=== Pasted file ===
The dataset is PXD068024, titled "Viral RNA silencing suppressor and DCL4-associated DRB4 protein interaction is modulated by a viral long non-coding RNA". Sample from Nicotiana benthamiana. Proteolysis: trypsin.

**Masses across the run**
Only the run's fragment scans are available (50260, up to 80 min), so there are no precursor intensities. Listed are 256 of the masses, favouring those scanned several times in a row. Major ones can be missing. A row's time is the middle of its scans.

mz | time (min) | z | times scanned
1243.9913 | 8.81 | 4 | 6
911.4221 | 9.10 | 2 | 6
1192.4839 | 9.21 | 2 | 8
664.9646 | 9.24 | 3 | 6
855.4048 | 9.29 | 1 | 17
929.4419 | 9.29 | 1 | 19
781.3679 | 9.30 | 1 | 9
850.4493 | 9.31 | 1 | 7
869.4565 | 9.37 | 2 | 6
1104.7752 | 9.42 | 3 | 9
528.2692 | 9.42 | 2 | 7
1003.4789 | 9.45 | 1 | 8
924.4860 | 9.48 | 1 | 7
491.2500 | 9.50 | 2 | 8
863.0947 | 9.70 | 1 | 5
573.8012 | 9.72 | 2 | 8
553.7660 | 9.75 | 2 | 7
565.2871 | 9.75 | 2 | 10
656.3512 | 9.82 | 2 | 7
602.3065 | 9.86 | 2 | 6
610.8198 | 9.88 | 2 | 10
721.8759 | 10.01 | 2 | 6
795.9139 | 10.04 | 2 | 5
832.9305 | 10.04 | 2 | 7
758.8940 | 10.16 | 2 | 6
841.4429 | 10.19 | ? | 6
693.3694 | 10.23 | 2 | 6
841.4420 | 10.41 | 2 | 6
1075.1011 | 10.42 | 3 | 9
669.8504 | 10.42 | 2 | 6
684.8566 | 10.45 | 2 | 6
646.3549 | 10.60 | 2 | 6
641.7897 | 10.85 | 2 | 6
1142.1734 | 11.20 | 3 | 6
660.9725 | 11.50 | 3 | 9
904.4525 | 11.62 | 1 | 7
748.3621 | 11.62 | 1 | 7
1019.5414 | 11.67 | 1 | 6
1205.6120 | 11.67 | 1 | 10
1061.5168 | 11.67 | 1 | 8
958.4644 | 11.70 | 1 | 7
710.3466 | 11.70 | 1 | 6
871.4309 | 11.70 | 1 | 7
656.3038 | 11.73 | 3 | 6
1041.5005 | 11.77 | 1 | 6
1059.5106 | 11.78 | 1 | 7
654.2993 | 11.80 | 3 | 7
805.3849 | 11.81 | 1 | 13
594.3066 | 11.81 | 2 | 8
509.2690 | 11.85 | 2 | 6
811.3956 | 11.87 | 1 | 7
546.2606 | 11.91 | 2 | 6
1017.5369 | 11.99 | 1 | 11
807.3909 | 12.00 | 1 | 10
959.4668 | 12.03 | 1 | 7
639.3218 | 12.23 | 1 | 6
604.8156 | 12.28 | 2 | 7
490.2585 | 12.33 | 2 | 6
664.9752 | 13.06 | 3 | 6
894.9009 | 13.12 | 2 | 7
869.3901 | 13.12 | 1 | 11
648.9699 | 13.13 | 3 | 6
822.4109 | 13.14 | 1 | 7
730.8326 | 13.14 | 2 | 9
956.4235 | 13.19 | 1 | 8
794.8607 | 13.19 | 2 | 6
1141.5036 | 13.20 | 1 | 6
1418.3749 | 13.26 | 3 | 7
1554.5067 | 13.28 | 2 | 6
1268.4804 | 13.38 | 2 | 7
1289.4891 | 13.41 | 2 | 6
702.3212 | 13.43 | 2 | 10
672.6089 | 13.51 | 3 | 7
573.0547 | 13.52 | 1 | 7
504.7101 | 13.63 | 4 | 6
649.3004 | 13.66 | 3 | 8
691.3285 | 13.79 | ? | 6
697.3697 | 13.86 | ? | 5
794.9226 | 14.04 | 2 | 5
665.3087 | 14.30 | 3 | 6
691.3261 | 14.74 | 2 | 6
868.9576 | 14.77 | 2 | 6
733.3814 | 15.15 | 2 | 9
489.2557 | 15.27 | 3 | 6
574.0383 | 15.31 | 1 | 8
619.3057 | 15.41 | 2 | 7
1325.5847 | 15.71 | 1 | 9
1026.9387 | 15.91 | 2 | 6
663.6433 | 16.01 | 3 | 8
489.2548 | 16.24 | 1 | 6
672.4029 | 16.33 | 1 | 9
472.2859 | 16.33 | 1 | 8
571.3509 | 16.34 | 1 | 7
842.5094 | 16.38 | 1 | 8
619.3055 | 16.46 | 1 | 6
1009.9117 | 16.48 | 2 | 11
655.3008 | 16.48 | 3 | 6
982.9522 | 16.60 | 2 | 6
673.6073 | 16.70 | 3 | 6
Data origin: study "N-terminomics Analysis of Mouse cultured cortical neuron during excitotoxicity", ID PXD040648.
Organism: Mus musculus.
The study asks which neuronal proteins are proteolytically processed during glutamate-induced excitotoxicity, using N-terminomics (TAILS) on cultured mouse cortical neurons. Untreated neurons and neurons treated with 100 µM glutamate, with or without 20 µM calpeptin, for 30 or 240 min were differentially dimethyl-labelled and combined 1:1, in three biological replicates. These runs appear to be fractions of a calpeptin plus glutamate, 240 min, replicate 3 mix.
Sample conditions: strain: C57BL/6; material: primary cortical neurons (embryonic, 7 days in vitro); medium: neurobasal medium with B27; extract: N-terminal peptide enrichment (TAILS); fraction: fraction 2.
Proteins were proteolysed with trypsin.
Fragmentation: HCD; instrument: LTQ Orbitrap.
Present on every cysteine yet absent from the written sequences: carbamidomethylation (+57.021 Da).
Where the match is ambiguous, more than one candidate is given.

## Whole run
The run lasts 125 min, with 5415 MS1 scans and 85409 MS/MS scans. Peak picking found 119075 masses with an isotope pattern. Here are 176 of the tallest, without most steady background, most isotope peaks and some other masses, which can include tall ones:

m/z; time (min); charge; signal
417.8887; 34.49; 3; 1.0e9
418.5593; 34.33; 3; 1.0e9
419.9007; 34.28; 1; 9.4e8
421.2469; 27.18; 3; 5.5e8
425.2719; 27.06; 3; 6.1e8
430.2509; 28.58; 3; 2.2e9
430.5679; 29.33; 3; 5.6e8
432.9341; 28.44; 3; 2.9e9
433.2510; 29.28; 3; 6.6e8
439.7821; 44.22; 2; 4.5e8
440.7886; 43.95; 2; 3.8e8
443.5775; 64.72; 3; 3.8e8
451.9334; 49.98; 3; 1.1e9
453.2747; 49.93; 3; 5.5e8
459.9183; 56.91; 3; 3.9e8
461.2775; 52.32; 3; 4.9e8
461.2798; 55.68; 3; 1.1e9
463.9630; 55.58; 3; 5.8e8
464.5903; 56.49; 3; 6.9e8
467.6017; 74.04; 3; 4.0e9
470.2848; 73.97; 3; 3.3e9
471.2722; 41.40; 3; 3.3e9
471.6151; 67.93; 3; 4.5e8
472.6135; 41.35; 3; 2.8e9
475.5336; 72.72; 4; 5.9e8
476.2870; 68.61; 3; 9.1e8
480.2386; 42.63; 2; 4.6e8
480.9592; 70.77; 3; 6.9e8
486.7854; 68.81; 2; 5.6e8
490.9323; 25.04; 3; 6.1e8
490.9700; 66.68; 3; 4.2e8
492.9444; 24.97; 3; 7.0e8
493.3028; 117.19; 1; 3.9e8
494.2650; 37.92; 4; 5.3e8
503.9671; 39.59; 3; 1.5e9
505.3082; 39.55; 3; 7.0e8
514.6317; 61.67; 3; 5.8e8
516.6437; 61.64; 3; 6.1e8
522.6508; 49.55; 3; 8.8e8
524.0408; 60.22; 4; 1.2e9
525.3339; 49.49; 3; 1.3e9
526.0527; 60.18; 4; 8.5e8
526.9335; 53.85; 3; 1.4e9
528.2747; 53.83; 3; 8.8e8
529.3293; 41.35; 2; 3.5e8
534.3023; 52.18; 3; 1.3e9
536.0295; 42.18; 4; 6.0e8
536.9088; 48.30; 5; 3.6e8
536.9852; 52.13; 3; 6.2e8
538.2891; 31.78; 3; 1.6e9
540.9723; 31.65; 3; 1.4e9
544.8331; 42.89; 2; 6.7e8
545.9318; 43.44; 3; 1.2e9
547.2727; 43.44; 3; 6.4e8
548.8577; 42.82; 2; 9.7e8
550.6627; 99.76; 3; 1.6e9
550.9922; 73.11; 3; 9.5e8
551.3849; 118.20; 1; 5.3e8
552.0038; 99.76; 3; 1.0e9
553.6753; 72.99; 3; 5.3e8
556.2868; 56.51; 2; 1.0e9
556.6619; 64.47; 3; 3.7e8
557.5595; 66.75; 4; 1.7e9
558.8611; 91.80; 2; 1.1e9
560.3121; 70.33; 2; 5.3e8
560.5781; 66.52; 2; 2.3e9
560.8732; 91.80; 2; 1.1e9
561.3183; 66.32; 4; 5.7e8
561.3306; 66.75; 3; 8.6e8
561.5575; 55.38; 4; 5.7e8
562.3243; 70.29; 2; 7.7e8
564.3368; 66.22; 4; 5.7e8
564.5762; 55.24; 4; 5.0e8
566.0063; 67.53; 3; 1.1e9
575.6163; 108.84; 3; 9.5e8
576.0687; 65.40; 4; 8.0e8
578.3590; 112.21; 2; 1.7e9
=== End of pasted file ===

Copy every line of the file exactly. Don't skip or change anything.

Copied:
The dataset is PXD068024, titled "Viral RNA silencing suppressor and DCL4-associated DRB4 protein interaction is modulated by a viral long non-coding RNA". Sample from Nicotiana benthamiana. Proteolysis: trypsin.

**Masses across the run**
Only the run's fragment scans are available (50260, up to 80 min), so there are no precursor intensities. Listed are 256 of the masses, favouring those scanned several times in a row. Major ones can be missing. A row's time is the middle of its scans.

mz | time (min) | z | times scanned
1243.9913 | 8.81 | 4 | 6
911.4221 | 9.10 | 2 | 6
1192.4839 | 9.21 | 2 | 8
664.9646 | 9.24 | 3 | 6
855.4048 | 9.29 | 1 | 17
929.4419 | 9.29 | 1 | 19
781.3679 | 9.30 | 1 | 9
850.4493 | 9.31 | 1 | 7
869.4565 | 9.37 | 2 | 6
1104.7752 | 9.42 | 3 | 9
528.2692 | 9.42 | 2 | 7
1003.4789 | 9.45 | 1 | 8
924.4860 | 9.48 | 1 | 7
491.2500 | 9.50 | 2 | 8
863.0947 | 9.70 | 1 | 5
573.8012 | 9.72 | 2 | 8
553.7660 | 9.75 | 2 | 7
565.2871 | 9.75 | 2 | 10
656.3512 | 9.82 | 2 | 7
602.3065 | 9.86 | 2 | 6
610.8198 | 9.88 | 2 | 10
721.8759 | 10.01 | 2 | 6
795.9139 | 10.04 | 2 | 5
832.9305 | 10.04 | 2 | 7
758.8940 | 10.16 | 2 | 6
841.4429 | 10.19 | ? | 6
693.3694 | 10.23 | 2 | 6
841.4420 | 10.41 | 2 | 6
1075.1011 | 10.42 | 3 | 9
669.8504 | 10.42 | 2 | 6
684.8566 | 10.45 | 2 | 6
646.3549 | 10.60 | 2 | 6
641.7897 | 10.85 | 2 | 6
1142.1734 | 11.20 | 3 | 6
660.9725 | 11.50 | 3 | 9
904.4525 | 11.62 | 1 | 7
748.3621 | 11.62 | 1 | 7
1019.5414 | 11.67 | 1 | 6
1205.6120 | 11.67 | 1 | 10
1061.5168 | 11.67 | 1 | 8
958.4644 | 11.70 | 1 | 7
710.3466 | 11.70 | 1 | 6
871.4309 | 11.70 | 1 | 7
656.3038 | 11.73 | 3 | 6
1041.5005 | 11.77 | 1 | 6
1059.5106 | 11.78 | 1 | 7
654.2993 | 11.80 | 3 | 7
805.3849 | 11.81 | 1 | 13
594.3066 | 11.81 | 2 | 8
509.2690 | 11.85 | 2 | 6
811.3956 | 11.87 | 1 | 7
546.2606 | 11.91 | 2 | 6
1017.5369 | 11.99 | 1 | 11
807.3909 | 12.00 | 1 | 10
959.4668 | 12.03 | 1 | 7
639.3218 | 12.23 | 1 | 6
604.8156 | 12.28 | 2 | 7
490.2585 | 12.33 | 2 | 6
664.9752 | 13.06 | 3 | 6
894.9009 | 13.12 | 2 | 7
869.3901 | 13.12 | 1 | 11
648.9699 | 13.13 | 3 | 6
822.4109 | 13.14 | 1 | 7
730.8326 | 13.14 | 2 | 9
956.4235 | 13.19 | 1 | 8
794.8607 | 13.19 | 2 | 6
1141.5036 | 13.20 | 1 | 6
1418.3749 | 13.26 | 3 | 7
1554.5067 | 13.28 | 2 | 6
1268.4804 | 13.38 | 2 | 7
1289.4891 | 13.41 | 2 | 6
702.3212 | 13.43 | 2 | 10
672.6089 | 13.51 | 3 | 7
573.0547 | 13.52 | 1 | 7
504.7101 | 13.63 | 4 | 6
649.3004 | 13.66 | 3 | 8
691.3285 | 13.79 | ? | 6
697.3697 | 13.86 | ? | 5
794.9226 | 14.04 | 2 | 5
665.3087 | 14.30 | 3 | 6
691.3261 | 14.74 | 2 | 6
868.9576 | 14.77 | 2 | 6
733.3814 | 15.15 | 2 | 9
489.2557 | 15.27 | 3 | 6
574.0383 | 15.31 | 1 | 8
619.3057 | 15.41 | 2 | 7
1325.5847 | 15.71 | 1 | 9
1026.9387 | 15.91 | 2 | 6
663.6433 | 16.01 | 3 | 8
489.2548 | 16.24 | 1 | 6
672.4029 | 16.33 | 1 | 9
472.2859 | 16.33 | 1 | 8
571.3509 | 16.34 | 1 | 7
842.5094 | 16.38 | 1 | 8
619.3055 | 16.46 | 1 | 6
1009.9117 | 16.48 | 2 | 11
655.3008 | 16.48 | 3 | 6
982.9522 | 16.60 | 2 | 6
673.6073 | 16.70 | 3 | 6
Data origin: study "N-terminomics Analysis of Mouse cultured cortical neuron during excitotoxicity", ID PXD040648.
Organism: Mus musculus.
The study asks which neuronal proteins are proteolytically processed during glutamate-induced excitotoxicity, using N-terminomics (TAILS) on cultured mouse cortical neurons. Untreated neurons and neurons treated with 100 µM glutamate, with or without 20 µM calpeptin, for 30 or 240 min were differentially dimethyl-labelled and combined 1:1, in three biological replicates. These runs appear to be fractions of a calpeptin plus glutamate, 240 min, replicate 3 mix.
Sample conditions: strain: C57BL/6; material: primary cortical neurons (embryonic, 7 days in vitro); medium: neurobasal medium with B27; extract: N-terminal peptide enrichment (TAILS); fraction: fraction 2.
Proteins were proteolysed with trypsin.
Fragmentation: HCD; instrument: LTQ Orbitrap.
Present on every cysteine yet absent from the written sequences: carbamidomethylation (+57.021 Da).
Where the match is ambiguous, more than one candidate is given.

## Whole run
The run lasts 125 min, with 5415 MS1 scans and 85409 MS/MS scans. Peak picking found 119075 masses with an isotope pattern. Here are 176 of the tallest, without most steady background, most isotope peaks and some other masses, which can include tall ones:

m/z; time (min); charge; signal
417.8887; 34.49; 3; 1.0e9
418.5593; 34.33; 3; 1.0e9
419.9007; 34.28; 1; 9.4e8
421.2469; 27.18; 3; 5.5e8
425.2719; 27.06; 3; 6.1e8
430.2509; 28.58; 3; 2.2e9
430.5679; 29.33; 3; 5.6e8
432.9341; 28.44; 3; 2.9e9
433.2510; 29.28; 3; 6.6e8
439.7821; 44.22; 2; 4.5e8
440.7886; 43.95; 2; 3.8e8
443.5775; 64.72; 3; 3.8e8
451.9334; 49.98; 3; 1.1e9
453.2747; 49.93; 3; 5.5e8
459.9183; 56.91; 3; 3.9e8
461.2775; 52.32; 3; 4.9e8
461.2798; 55.68; 3; 1.1e9
463.9630; 55.58; 3; 5.8e8
464.5903; 56.49; 3; 6.9e8
467.6017; 74.04; 3; 4.0e9
470.2848; 73.97; 3; 3.3e9
471.2722; 41.40; 3; 3.3e9
471.6151; 67.93; 3; 4.5e8
472.6135; 41.35; 3; 2.8e9
475.5336; 72.72; 4; 5.9e8
476.2870; 68.61; 3; 9.1e8
480.2386; 42.63; 2; 4.6e8
480.9592; 70.77; 3; 6.9e8
486.7854; 68.81; 2; 5.6e8
490.9323; 25.04; 3; 6.1e8
490.9700; 66.68; 3; 4.2e8
492.9444; 24.97; 3; 7.0e8
493.3028; 117.19; 1; 3.9e8
494.2650; 37.92; 4; 5.3e8
503.9671; 39.59; 3; 1.5e9
505.3082; 39.55; 3; 7.0e8
514.6317; 61.67; 3; 5.8e8
516.6437; 61.64; 3; 6.1e8
522.6508; 49.55; 3; 8.8e8
524.0408; 60.22; 4; 1.2e9
525.3339; 49.49; 3; 1.3e9
526.0527; 60.18; 4; 8.5e8
526.9335; 53.85; 3; 1.4e9
528.2747; 53.83; 3; 8.8e8
529.3293; 41.35; 2; 3.5e8
534.3023; 52.18; 3; 1.3e9
536.0295; 42.18; 4; 6.0e8
536.9088; 48.30; 5; 3.6e8
536.9852; 52.13; 3; 6.2e8
538.2891; 31.78; 3; 1.6e9
540.9723; 31.65; 3; 1.4e9
544.8331; 42.89; 2; 6.7e8
545.9318; 43.44; 3; 1.2e9
547.2727; 43.44; 3; 6.4e8
548.8577; 42.82; 2; 9.7e8
550.6627; 99.76; 3; 1.6e9
550.9922; 73.11; 3; 9.5e8
551.3849; 118.20; 1; 5.3e8
552.0038; 99.76; 3; 1.0e9
553.6753; 72.99; 3; 5.3e8
556.2868; 56.51; 2; 1.0e9
556.6619; 64.47; 3; 3.7e8
557.5595; 66.75; 4; 1.7e9
558.8611; 91.80; 2; 1.1e9
560.3121; 70.33; 2; 5.3e8
560.5781; 66.52; 2; 2.3e9
560.8732; 91.80; 2; 1.1e9
561.3183; 66.32; 4; 5.7e8
561.3306; 66.75; 3; 8.6e8
561.5575; 55.38; 4; 5.7e8
562.3243; 70.29; 2; 7.7e8
564.3368; 66.22; 4; 5.7e8
564.5762; 55.24; 4; 5.0e8
566.0063; 67.53; 3; 1.1e9
575.6163; 108.84; 3; 9.5e8
576.0687; 65.40; 4; 8.0e8
578.3590; 112.21; 2; 1.7e9